The company that valued the ancient Egyptian statue Sekhemka, controversially sold off by Northampton Museum at Christie’s in July 2014, says that it made “extensive efforts… to ensure the sculpture remained on public display in a museum” and even tried to form a consortium of British museums to acquire the work.
The independent art advisory and valuation company, Art & Antiques Appraisals, has posted a statement online titled “Sekhemka: What Really Happened”, insisting that the “public need to know the truth of what went on behind the scenes”. Sekhemka (2400-2300BC) was sold for £15.8m (with buyers’ premium), a record for an Egyptian antiquity at auction. The anonymous private buyer, rumoured to be American, eventually got an export licence to take the sculpture abroad; its whereabouts still remain a mystery.
Lord Northampton’s family had given the statue to Northampton Museum around 1880. In April 2014, following legal proceedings, it was decided that he should receive 45% of the gross proceeds of the Christie’s sale. Although estimated at £4m-£6m, Sekhemka fetched £15.8m, with £6.7m going to the marquess. According to the BBC, the council received more than £8m from the sale.
James Glennie, who heads the valuations team at Art & Antiques Appraisals, tells The Art Newspaper that he is speaking out now because “these partnerships matter to us and it matters to many in the museum and academic world as well, but many are being strongly encouraged to distance themselves from the trade as a result of what they think went on.”
Art & Antiques Appraisals outlines how “the tale starts in February 2010, when our company… was invited to value the collection of Northampton Museum Service for insurance purposes”. Egyptian antiquities form part of the collection and the specialist Joanna van der Lande subsequently assessed them.
“The piece’s [Sekhemka] long-standing provenance, its remarkable level of preservation and original colour, as well as its outstanding importance when compared with other material that had appeared on the open market, led her to give it an unprecedented insurance valuation of £8m,” says the valuation company.
The company suggested that the Northampton Museum loaned the statue to Fitzwilliam Museum in Cambridge. However, “rumours began to circulate about a possible sale and it became clear the loan idea had been dropped”, they add. In March 2013, Art & Antiques Appraisals approached the Fitzwilliam about putting together a consortium of British museums to acquire the work, they say.
An antiquities specialist who preferred to remain anonymous says however that “the museums would have had to raise millions of pounds. Also, buying the sculpture from Northampton council would have been seen as encouraging deaccessioning for financial reasons.”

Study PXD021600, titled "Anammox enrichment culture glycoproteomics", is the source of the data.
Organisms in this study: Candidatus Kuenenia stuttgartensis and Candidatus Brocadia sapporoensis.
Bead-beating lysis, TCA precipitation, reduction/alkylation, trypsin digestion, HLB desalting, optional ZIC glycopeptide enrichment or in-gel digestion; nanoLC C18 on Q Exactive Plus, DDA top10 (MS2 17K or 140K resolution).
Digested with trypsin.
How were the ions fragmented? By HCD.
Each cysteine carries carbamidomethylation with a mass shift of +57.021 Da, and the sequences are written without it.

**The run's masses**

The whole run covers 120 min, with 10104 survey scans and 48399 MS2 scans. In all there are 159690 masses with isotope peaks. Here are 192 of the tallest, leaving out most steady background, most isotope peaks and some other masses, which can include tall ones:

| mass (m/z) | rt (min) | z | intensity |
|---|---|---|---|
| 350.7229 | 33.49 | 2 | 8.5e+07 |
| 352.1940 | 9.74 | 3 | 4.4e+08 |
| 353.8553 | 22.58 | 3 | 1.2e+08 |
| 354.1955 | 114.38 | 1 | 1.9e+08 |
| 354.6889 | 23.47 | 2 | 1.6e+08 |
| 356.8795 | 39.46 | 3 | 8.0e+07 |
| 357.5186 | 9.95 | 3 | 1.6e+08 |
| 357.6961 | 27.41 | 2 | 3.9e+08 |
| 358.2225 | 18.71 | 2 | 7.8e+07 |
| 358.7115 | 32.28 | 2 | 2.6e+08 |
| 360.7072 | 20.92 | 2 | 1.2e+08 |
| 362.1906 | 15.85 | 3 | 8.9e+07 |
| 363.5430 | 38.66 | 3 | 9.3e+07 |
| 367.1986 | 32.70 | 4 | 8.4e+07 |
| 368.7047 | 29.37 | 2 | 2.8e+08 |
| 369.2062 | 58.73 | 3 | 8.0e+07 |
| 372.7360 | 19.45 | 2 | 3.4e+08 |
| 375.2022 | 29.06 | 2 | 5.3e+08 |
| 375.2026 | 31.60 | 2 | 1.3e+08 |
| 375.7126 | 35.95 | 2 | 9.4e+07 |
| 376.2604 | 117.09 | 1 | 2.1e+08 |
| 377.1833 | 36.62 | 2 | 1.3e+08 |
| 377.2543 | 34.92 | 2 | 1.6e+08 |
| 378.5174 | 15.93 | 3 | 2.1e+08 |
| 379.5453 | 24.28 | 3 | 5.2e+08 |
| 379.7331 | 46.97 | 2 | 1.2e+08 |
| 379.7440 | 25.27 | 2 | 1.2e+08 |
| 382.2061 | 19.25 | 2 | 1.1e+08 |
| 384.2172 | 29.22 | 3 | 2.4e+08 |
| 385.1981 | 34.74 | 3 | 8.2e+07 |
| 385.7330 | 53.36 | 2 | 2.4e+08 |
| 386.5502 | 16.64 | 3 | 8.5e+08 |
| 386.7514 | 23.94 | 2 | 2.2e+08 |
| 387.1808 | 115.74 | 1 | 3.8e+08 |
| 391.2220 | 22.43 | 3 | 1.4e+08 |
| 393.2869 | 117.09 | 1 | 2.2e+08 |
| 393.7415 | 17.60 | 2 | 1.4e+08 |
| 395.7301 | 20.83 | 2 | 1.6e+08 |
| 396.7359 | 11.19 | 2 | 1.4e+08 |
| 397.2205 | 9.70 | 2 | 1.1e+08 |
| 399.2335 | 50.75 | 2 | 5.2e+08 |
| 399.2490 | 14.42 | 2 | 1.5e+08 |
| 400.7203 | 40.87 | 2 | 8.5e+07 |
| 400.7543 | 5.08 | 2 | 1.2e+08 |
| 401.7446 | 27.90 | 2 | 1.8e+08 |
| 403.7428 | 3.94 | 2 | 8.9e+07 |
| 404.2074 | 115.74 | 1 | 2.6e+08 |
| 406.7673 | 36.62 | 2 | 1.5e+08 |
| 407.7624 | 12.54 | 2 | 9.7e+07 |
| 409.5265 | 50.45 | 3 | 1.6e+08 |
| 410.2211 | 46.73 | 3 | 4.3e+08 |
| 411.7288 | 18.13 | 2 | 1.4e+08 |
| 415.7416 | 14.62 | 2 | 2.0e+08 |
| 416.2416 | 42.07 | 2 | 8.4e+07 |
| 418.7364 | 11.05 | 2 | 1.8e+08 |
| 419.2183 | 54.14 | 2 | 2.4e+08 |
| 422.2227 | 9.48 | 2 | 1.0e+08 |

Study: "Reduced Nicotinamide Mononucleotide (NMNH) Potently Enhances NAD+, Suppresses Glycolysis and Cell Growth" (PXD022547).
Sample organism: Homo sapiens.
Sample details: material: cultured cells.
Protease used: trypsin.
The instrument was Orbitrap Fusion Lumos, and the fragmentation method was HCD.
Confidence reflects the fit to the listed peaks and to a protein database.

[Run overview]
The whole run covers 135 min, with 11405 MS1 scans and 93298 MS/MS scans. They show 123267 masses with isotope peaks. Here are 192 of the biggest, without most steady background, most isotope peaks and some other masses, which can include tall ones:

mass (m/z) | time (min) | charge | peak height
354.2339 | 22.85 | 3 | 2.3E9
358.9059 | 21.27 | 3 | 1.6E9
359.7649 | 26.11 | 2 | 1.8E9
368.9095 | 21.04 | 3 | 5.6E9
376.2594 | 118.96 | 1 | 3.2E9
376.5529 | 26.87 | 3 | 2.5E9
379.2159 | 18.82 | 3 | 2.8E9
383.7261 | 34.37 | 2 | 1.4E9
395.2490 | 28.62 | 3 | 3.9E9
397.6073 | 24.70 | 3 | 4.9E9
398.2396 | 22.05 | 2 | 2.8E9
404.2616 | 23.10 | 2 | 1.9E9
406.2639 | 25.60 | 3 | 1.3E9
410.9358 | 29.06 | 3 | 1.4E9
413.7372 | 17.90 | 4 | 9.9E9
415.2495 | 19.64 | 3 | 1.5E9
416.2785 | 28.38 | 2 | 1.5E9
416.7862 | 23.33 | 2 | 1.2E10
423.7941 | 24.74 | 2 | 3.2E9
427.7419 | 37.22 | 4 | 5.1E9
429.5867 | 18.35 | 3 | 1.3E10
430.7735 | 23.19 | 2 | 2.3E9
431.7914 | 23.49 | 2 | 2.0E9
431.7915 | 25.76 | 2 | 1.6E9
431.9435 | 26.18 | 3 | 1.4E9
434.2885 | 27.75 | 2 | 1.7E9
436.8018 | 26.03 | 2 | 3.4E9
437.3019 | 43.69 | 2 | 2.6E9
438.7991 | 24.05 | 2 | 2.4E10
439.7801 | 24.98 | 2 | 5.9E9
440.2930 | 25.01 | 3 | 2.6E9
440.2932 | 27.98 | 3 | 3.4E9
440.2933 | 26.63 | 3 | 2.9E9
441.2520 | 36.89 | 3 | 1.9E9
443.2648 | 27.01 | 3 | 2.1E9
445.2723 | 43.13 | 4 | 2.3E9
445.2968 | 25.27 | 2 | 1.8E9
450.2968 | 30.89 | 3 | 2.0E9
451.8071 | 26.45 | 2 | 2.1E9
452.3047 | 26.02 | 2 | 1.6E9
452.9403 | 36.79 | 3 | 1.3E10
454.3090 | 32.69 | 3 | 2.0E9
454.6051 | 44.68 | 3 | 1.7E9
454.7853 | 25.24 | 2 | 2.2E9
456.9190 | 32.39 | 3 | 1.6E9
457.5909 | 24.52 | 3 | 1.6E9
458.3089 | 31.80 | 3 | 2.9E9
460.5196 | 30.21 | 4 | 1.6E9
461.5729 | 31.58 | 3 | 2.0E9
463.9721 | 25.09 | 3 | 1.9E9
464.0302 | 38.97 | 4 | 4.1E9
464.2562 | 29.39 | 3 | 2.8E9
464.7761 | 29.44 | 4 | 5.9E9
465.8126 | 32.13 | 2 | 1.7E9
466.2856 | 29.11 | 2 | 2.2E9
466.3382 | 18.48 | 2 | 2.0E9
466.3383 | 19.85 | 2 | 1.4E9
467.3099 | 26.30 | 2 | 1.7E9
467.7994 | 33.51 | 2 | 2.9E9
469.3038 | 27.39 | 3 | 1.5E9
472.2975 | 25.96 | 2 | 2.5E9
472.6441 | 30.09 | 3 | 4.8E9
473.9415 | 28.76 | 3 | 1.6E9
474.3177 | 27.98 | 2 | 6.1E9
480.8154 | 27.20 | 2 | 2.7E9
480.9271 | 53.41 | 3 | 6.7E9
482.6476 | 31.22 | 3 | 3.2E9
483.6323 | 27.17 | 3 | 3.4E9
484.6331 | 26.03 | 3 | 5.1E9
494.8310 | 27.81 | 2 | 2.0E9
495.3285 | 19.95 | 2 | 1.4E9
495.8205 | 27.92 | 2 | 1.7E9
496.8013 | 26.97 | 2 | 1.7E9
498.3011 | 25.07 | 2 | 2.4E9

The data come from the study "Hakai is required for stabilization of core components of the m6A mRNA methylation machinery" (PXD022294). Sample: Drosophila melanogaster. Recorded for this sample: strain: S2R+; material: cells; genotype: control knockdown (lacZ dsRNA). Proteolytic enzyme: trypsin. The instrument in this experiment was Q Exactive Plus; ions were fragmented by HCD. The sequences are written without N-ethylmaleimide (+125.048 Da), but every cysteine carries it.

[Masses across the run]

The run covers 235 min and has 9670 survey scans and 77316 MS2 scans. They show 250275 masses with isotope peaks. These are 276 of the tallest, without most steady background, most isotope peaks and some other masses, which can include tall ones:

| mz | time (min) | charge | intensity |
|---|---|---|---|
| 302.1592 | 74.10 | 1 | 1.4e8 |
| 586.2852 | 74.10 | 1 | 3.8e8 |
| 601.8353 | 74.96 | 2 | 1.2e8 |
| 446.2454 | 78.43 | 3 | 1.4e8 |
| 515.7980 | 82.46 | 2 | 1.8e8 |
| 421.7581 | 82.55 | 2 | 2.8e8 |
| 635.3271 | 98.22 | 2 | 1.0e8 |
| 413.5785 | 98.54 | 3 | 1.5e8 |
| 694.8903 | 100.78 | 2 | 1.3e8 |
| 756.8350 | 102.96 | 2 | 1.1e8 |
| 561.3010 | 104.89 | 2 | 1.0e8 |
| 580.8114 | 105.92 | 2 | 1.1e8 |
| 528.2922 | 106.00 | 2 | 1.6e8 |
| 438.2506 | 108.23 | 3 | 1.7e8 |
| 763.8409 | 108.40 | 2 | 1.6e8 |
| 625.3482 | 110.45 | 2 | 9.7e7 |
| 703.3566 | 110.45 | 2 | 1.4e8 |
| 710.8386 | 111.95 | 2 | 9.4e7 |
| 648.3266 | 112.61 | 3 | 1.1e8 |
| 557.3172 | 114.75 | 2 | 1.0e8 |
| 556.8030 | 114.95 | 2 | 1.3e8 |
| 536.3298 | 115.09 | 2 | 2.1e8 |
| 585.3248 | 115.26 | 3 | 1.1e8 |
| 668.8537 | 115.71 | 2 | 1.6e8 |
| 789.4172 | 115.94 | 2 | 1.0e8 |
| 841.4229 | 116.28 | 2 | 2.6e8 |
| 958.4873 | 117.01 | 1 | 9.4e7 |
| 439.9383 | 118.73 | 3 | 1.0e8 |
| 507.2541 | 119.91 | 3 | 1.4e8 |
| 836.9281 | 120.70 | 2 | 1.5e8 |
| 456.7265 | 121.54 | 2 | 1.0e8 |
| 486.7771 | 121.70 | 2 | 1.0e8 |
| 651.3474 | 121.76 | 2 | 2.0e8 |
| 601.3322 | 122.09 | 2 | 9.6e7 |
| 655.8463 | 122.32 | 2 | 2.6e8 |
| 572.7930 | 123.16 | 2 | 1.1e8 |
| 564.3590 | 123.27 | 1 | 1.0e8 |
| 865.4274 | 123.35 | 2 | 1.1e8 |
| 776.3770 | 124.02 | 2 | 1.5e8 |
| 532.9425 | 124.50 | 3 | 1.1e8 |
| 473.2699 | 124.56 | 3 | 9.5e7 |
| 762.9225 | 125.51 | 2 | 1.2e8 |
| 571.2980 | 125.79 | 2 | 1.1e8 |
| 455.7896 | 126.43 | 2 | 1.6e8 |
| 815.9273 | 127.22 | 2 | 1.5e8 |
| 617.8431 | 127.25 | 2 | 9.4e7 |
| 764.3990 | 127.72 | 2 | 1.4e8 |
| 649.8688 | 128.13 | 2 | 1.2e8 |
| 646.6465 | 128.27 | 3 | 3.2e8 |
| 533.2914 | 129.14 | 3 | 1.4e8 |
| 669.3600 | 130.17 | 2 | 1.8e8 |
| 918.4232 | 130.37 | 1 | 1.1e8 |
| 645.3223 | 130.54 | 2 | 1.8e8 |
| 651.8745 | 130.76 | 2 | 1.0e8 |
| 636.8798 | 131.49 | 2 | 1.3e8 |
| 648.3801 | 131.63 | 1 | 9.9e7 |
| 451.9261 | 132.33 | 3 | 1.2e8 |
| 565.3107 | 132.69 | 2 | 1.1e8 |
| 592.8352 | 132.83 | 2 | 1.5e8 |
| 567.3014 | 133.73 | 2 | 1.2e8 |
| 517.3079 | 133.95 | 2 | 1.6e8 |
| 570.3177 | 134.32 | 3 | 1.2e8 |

Art & Antiques Appraisals then tendered a proposal to sell the sculpture, along with two competing auction houses. But the company “insists its interest was in finding a buyer among British institutions that would keep the piece on public display but, ultimately, the council dismissed this option.” The piece was later consigned to Christie’s.
Crucially, following the consignment, Art & Antiques Appraisals says it worked in partnership with a “white knight dealer” who agreed to buy the Sekhemka piece for millions of pounds and then loan it for public display until the money could be raised to return it to a public institution.
Against the backdrop of ongoing discussions with the Museums Associations (MA) ethics committee, the company “wrote to the council and Lord Northampton appealing to them to accept the intervention of a reasonable offer of £4m plus VAT, backed by the 'white knight’ antiques dealer, which exceeded the then world record for an Egyptian antiquity sold at auction.”
Lord Northampton did not respond but the council got back within days "saying that the offer from the dealer had been considered at ‘the highest level’ and rejected, with the council being ‘committed to proceeding by way of public auction’".
The sale proved highly controversial since deaccessioning to raise funds contravened the policies of the MA and Arts Council England (ACE); as a result Northampton Borough Council was stripped of its accreditation by ACE, which left it ineligible for a range of grants and funding. The council was also barred from membership of the MA for five years.
“If the museum had received the £4m or more for it that we were suggesting, not lost its accreditation, thus receiving the grants it wanted for the museum, it may well have been better off financially than receiving 55% of the Christie’s proceeds (less the legal costs of sparring with Lord Northampton etc.) and the nation would still own the statue,” says Art & Antiques Appraisals.
A spokesman for Northampton Borough Council says that it accepted ACE’s judgement regarding the statue’s sale and have “since worked extremely hard to ensure all of our processes are entirely within the guidance it sets”. He adds: “We would urge any organisations considering the sale of items within their collections to give very careful consideration to the outcome of our sale. While the statue was sold to finance an extremely important project for the cultural life of Northampton, rather than to prop up public funds, the arts and museums world still took a dim view and we understand that reaction.”
Maurice Davies, who was on the MA ethics committee during the sale process, points out that the new Northampton Museum and Art Gallery is due to open early 2021. “It will be interesting to see whether there’s a change of mood and people think that selling the statue to part fund the museum was in fact the right thing to do,” he adds.